For the first time, Princess Margaret researchers have mapped out where and how leukemia begins and develops in infants with Down syndrome in preclinical models, paving the way to potentially prevent this cancer in the future.
Children with Down syndrome have a 150-fold increased risk of developing myeloid leukemia within the first five years of their life. Yet the mechanism by which the extra copy of chromosome 21 predisposes to leukemia remains unclear.
Down syndrome is a genetic disorder caused by a random occurrence in cell division in early human development that results in an extra copy of chromosome 21. This extra copy is what causes the developmental changes and physical traits associated with the syndrome, including the predisposition to leukemia.
However, the exact blood cell type in which leukemia begins in fetal development, along with the genetic alterations that cause this cell to become preleukemic, has eluded researchers until now. Furthermore, the additional mutations that must accumulate during childhood to transform preleukemia into acute leukemia were unknown.
The study and results of the early evolution of leukemia in Down syndrome from the laboratory of Princess Margaret Senior Scientist Dr. John Dick are published in Science, July 9, 2021. Post-doctoral fellow Dr. Elvin Wagenblast is first author, and Affiliate Scientist Dr. Eric Lechman is co-senior author, along with Dr. Dick.
“A whole sequence of cellular events have already happened before a person is diagnosed with the disease,” explains Dr. Dick. “You can’t tell at that point which sequence of events happened first, you just know that it has already happened.
“For the first time, our model is giving us insight into the human leukemia process. Ultimately, we may be able to prevent the acute illness by treating it in its earliest phase, when it is preleukemic, to prevent its progression to full blown leukemia.”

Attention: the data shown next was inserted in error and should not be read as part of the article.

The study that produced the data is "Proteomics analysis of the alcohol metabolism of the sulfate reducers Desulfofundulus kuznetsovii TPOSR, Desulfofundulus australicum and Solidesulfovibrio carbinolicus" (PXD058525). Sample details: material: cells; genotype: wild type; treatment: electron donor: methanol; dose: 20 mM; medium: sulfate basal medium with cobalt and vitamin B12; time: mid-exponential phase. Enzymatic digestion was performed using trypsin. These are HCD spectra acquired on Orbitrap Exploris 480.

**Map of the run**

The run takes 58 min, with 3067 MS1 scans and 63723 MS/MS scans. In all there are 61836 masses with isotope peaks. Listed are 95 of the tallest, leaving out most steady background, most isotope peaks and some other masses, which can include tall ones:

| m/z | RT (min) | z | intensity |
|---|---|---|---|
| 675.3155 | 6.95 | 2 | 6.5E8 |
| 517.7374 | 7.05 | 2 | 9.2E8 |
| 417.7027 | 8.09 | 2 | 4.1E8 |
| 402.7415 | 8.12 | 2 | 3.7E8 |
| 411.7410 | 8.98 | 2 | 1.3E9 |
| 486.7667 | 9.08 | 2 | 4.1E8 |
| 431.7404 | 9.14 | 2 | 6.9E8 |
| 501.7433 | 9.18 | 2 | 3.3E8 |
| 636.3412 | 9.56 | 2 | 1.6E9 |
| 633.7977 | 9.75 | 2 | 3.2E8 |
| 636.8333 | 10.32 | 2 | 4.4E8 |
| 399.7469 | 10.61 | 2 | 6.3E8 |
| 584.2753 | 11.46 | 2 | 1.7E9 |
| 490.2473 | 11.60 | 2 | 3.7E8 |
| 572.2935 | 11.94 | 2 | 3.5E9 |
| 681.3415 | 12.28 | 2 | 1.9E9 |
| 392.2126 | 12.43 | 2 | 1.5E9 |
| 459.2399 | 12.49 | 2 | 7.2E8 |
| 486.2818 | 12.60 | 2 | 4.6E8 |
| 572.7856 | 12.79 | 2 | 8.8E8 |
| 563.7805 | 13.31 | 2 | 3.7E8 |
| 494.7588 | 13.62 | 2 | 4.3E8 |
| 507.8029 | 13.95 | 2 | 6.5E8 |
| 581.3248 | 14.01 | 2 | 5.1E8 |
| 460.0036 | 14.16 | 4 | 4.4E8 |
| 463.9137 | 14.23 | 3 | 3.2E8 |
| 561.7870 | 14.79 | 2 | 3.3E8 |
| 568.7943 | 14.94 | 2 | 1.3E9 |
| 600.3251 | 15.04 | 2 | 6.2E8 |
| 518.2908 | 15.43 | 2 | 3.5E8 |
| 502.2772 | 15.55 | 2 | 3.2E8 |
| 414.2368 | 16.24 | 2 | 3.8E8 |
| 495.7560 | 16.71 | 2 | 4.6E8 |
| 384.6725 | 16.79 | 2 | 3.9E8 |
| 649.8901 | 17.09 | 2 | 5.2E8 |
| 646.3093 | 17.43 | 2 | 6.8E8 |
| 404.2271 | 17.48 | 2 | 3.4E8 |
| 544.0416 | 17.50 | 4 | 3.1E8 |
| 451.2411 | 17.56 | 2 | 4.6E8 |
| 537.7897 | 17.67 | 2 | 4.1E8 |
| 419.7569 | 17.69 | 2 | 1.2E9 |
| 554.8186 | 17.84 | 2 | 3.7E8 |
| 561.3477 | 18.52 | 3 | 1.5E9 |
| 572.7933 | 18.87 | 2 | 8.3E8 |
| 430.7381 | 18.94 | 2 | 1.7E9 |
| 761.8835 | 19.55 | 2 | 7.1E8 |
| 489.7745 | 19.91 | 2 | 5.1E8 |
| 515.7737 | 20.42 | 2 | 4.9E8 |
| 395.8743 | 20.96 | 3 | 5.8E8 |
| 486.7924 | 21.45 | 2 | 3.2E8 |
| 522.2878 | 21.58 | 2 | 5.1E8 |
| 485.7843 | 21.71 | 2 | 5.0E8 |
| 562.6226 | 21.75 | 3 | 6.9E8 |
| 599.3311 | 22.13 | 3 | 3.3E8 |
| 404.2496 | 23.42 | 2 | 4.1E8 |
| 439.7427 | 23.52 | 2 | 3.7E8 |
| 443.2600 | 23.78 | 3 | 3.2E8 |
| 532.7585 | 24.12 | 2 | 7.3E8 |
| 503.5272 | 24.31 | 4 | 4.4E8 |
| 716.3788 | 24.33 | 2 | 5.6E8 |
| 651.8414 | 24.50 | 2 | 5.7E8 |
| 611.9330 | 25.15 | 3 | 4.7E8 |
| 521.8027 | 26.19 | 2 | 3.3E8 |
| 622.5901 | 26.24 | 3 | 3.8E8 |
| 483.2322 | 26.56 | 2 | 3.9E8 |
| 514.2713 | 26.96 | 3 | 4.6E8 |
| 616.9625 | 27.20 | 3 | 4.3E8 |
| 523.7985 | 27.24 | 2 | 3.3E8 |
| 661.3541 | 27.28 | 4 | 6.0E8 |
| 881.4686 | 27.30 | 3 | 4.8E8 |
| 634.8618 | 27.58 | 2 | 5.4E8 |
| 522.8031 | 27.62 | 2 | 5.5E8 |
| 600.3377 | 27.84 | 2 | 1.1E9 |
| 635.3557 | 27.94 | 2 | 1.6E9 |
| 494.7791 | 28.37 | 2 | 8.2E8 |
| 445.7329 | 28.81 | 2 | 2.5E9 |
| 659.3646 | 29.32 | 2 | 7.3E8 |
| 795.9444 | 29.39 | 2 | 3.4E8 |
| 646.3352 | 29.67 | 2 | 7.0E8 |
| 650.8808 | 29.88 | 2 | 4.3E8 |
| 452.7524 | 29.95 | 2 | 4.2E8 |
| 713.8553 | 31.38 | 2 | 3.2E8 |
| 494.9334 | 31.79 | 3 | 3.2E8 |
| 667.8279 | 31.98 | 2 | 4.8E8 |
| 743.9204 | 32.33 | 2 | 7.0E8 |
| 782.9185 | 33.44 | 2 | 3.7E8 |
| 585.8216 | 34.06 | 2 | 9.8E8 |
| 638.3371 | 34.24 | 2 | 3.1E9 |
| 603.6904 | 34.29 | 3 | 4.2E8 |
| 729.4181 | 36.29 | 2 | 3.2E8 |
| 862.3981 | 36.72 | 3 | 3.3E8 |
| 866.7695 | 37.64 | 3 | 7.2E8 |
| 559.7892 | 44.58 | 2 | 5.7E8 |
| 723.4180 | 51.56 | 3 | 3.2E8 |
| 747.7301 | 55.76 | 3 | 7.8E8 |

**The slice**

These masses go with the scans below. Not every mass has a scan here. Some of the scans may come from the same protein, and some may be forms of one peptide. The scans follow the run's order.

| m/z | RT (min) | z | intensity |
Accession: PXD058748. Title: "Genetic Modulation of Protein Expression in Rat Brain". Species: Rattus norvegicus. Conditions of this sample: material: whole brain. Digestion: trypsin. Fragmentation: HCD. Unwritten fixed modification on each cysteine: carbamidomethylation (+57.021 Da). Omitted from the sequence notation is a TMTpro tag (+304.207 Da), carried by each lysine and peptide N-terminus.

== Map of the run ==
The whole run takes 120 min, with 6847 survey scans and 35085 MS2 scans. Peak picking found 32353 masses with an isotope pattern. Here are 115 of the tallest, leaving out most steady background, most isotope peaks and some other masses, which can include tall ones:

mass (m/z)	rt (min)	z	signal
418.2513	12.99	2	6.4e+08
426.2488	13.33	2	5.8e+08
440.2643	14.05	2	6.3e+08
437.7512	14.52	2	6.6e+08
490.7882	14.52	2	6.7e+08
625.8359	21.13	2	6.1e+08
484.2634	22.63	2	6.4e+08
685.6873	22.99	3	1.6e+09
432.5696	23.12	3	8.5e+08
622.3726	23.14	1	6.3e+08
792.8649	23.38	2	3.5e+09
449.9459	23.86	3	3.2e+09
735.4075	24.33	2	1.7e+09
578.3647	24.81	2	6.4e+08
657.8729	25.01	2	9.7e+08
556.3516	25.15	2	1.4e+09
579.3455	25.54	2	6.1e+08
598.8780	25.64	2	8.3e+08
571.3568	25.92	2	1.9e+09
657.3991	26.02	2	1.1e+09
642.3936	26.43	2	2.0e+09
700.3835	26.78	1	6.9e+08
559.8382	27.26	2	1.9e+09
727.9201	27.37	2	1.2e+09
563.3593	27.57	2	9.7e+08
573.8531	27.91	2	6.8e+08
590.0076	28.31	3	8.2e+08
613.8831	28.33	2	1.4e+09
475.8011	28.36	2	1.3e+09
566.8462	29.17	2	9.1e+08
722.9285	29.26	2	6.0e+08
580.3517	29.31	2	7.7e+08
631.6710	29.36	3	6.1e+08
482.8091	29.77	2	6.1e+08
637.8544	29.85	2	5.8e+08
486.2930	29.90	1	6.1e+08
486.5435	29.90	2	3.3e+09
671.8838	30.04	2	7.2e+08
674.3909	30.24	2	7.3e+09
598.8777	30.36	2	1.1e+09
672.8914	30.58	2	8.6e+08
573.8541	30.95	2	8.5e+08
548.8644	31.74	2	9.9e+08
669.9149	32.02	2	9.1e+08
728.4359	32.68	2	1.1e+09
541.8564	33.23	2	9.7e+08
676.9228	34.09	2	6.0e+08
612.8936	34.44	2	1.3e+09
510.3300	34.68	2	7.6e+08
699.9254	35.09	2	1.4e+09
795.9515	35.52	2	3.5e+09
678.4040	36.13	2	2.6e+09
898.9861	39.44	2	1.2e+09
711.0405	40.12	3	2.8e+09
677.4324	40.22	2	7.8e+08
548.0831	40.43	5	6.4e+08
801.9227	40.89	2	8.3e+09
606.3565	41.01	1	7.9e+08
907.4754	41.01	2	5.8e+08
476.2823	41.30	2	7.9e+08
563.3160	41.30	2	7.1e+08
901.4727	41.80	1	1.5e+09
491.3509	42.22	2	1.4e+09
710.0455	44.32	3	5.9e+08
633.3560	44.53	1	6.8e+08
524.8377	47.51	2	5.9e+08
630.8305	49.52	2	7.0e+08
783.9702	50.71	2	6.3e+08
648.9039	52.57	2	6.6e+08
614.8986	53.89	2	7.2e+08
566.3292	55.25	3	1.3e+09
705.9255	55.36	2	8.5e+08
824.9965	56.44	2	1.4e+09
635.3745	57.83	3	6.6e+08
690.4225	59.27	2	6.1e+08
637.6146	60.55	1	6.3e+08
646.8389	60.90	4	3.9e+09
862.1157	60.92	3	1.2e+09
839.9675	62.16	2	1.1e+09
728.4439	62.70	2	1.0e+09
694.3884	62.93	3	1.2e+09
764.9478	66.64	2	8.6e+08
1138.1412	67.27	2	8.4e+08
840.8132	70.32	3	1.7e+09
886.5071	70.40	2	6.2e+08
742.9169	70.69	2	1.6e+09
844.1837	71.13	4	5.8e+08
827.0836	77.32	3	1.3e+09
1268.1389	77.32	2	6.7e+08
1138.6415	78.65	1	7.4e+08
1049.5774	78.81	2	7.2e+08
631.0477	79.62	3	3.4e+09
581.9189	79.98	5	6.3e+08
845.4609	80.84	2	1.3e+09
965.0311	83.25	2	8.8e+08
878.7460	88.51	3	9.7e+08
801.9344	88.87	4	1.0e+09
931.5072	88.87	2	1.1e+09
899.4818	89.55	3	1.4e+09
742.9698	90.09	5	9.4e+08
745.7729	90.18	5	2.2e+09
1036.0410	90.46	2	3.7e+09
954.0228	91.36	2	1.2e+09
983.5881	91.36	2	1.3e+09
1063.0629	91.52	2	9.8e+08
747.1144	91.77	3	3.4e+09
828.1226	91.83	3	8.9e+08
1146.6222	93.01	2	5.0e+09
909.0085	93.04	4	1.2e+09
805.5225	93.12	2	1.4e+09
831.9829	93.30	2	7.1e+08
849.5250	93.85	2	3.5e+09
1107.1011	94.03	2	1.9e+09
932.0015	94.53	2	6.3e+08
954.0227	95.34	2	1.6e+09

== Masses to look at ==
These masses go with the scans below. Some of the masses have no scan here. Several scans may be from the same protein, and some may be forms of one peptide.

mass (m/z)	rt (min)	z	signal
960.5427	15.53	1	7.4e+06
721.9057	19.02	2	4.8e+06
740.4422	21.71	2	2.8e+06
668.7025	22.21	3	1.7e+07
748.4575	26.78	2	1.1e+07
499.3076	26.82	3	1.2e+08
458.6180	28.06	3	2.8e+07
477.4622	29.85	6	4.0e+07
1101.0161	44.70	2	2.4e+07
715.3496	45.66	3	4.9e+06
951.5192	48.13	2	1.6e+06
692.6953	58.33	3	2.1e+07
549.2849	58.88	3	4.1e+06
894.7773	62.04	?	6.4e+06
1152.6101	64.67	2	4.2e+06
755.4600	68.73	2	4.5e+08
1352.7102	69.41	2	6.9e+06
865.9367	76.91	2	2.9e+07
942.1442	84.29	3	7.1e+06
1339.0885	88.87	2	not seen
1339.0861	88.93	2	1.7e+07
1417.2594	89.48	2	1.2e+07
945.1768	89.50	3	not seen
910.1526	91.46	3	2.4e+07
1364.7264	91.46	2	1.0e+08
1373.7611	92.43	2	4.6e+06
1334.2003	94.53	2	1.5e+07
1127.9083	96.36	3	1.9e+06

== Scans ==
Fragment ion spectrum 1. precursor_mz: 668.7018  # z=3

Using a preclinical model that includes human Down syndrome cells from a human tissue biobank, along with an enhanced CRISPR/Cas9 method for gene alteration in human blood stem cells that was developed by Drs. Wagenblast and Lechman at Princess Margaret, the team set out to chart the steps involved in this specific leukemia evolution.
Transient preleukemia is a unique condition frequently occurring in newborns with Down syndrome, which can either spontaneously disappear within days to months of birth, or transform into acute myeloid leukemia within four years by acquiring additional mutations in some individuals.
What Drs. Wagenblast, Lechman and Dick revealed in this work was the distinct cellular and genetic events related to transient preleukemia, from their beginnings in the fetus, to further progression to leukemia in childhood.
Specifically, the team was able to test a variety of blood cell types and pinpoint that transient preleukemia originates only from long-term hematopoietic stem cells (HSCs), with the GATA1 mutation, as early as the second trimester of a fetus with Down syndrome. Preleukemia does not begin in HSCs from non-Down syndrome samples.
Only HSCs are able to regenerate the entire blood system and maintain long-term output due to their unique continuous capacity for self-renewal. In a broader picture, the fact that the cellular origin of pediatric leukemia is limited to only long-term HSCs might have implications for other kinds of childhood leukemias beyond Down syndrome.
Acute leukemia happens only after the first two mutations—the extra copy of chromosome 21 and the GATA1 mutation—are in place and have “primed” the progeny or descendants downstream of the altered long-term HSCs to acquire further mutations that lead to fully transformed acute leukemia, explains Dr. Lechman.
“We actually created a human disease in a preclinical model by showing how the genetically edited, as well as the normal human blood stem cells, behave in it, and we succeeded in recreating the precise, progressive steps of how leukemia develops,” says Dr. Dick. “We now have a lot of clues as to the genetic abnormalities these mutations are driving when they cause leukemia.”
The team also identified CD117/KIT as a unique protein cell surface marker on the altered disease-driving stem cells that causes the cells to proliferate. In the preclinical model and setting, the researchers were able to target and eliminate preleukemic stem cells using small molecule CD117/KIT inhibitors to prevent their progression to acute leukemia.
The researchers note that this preventative strategy could potentially be used in Down syndrome newborns and even expanded to other childhood leukemias that are known to be initiated during fetal development.
“The clinical significance of being able to target pre-cancerous lesions and preventing progression to cancer is profound,” says Dr. Dick, “It would transform the pediatric cancer field.”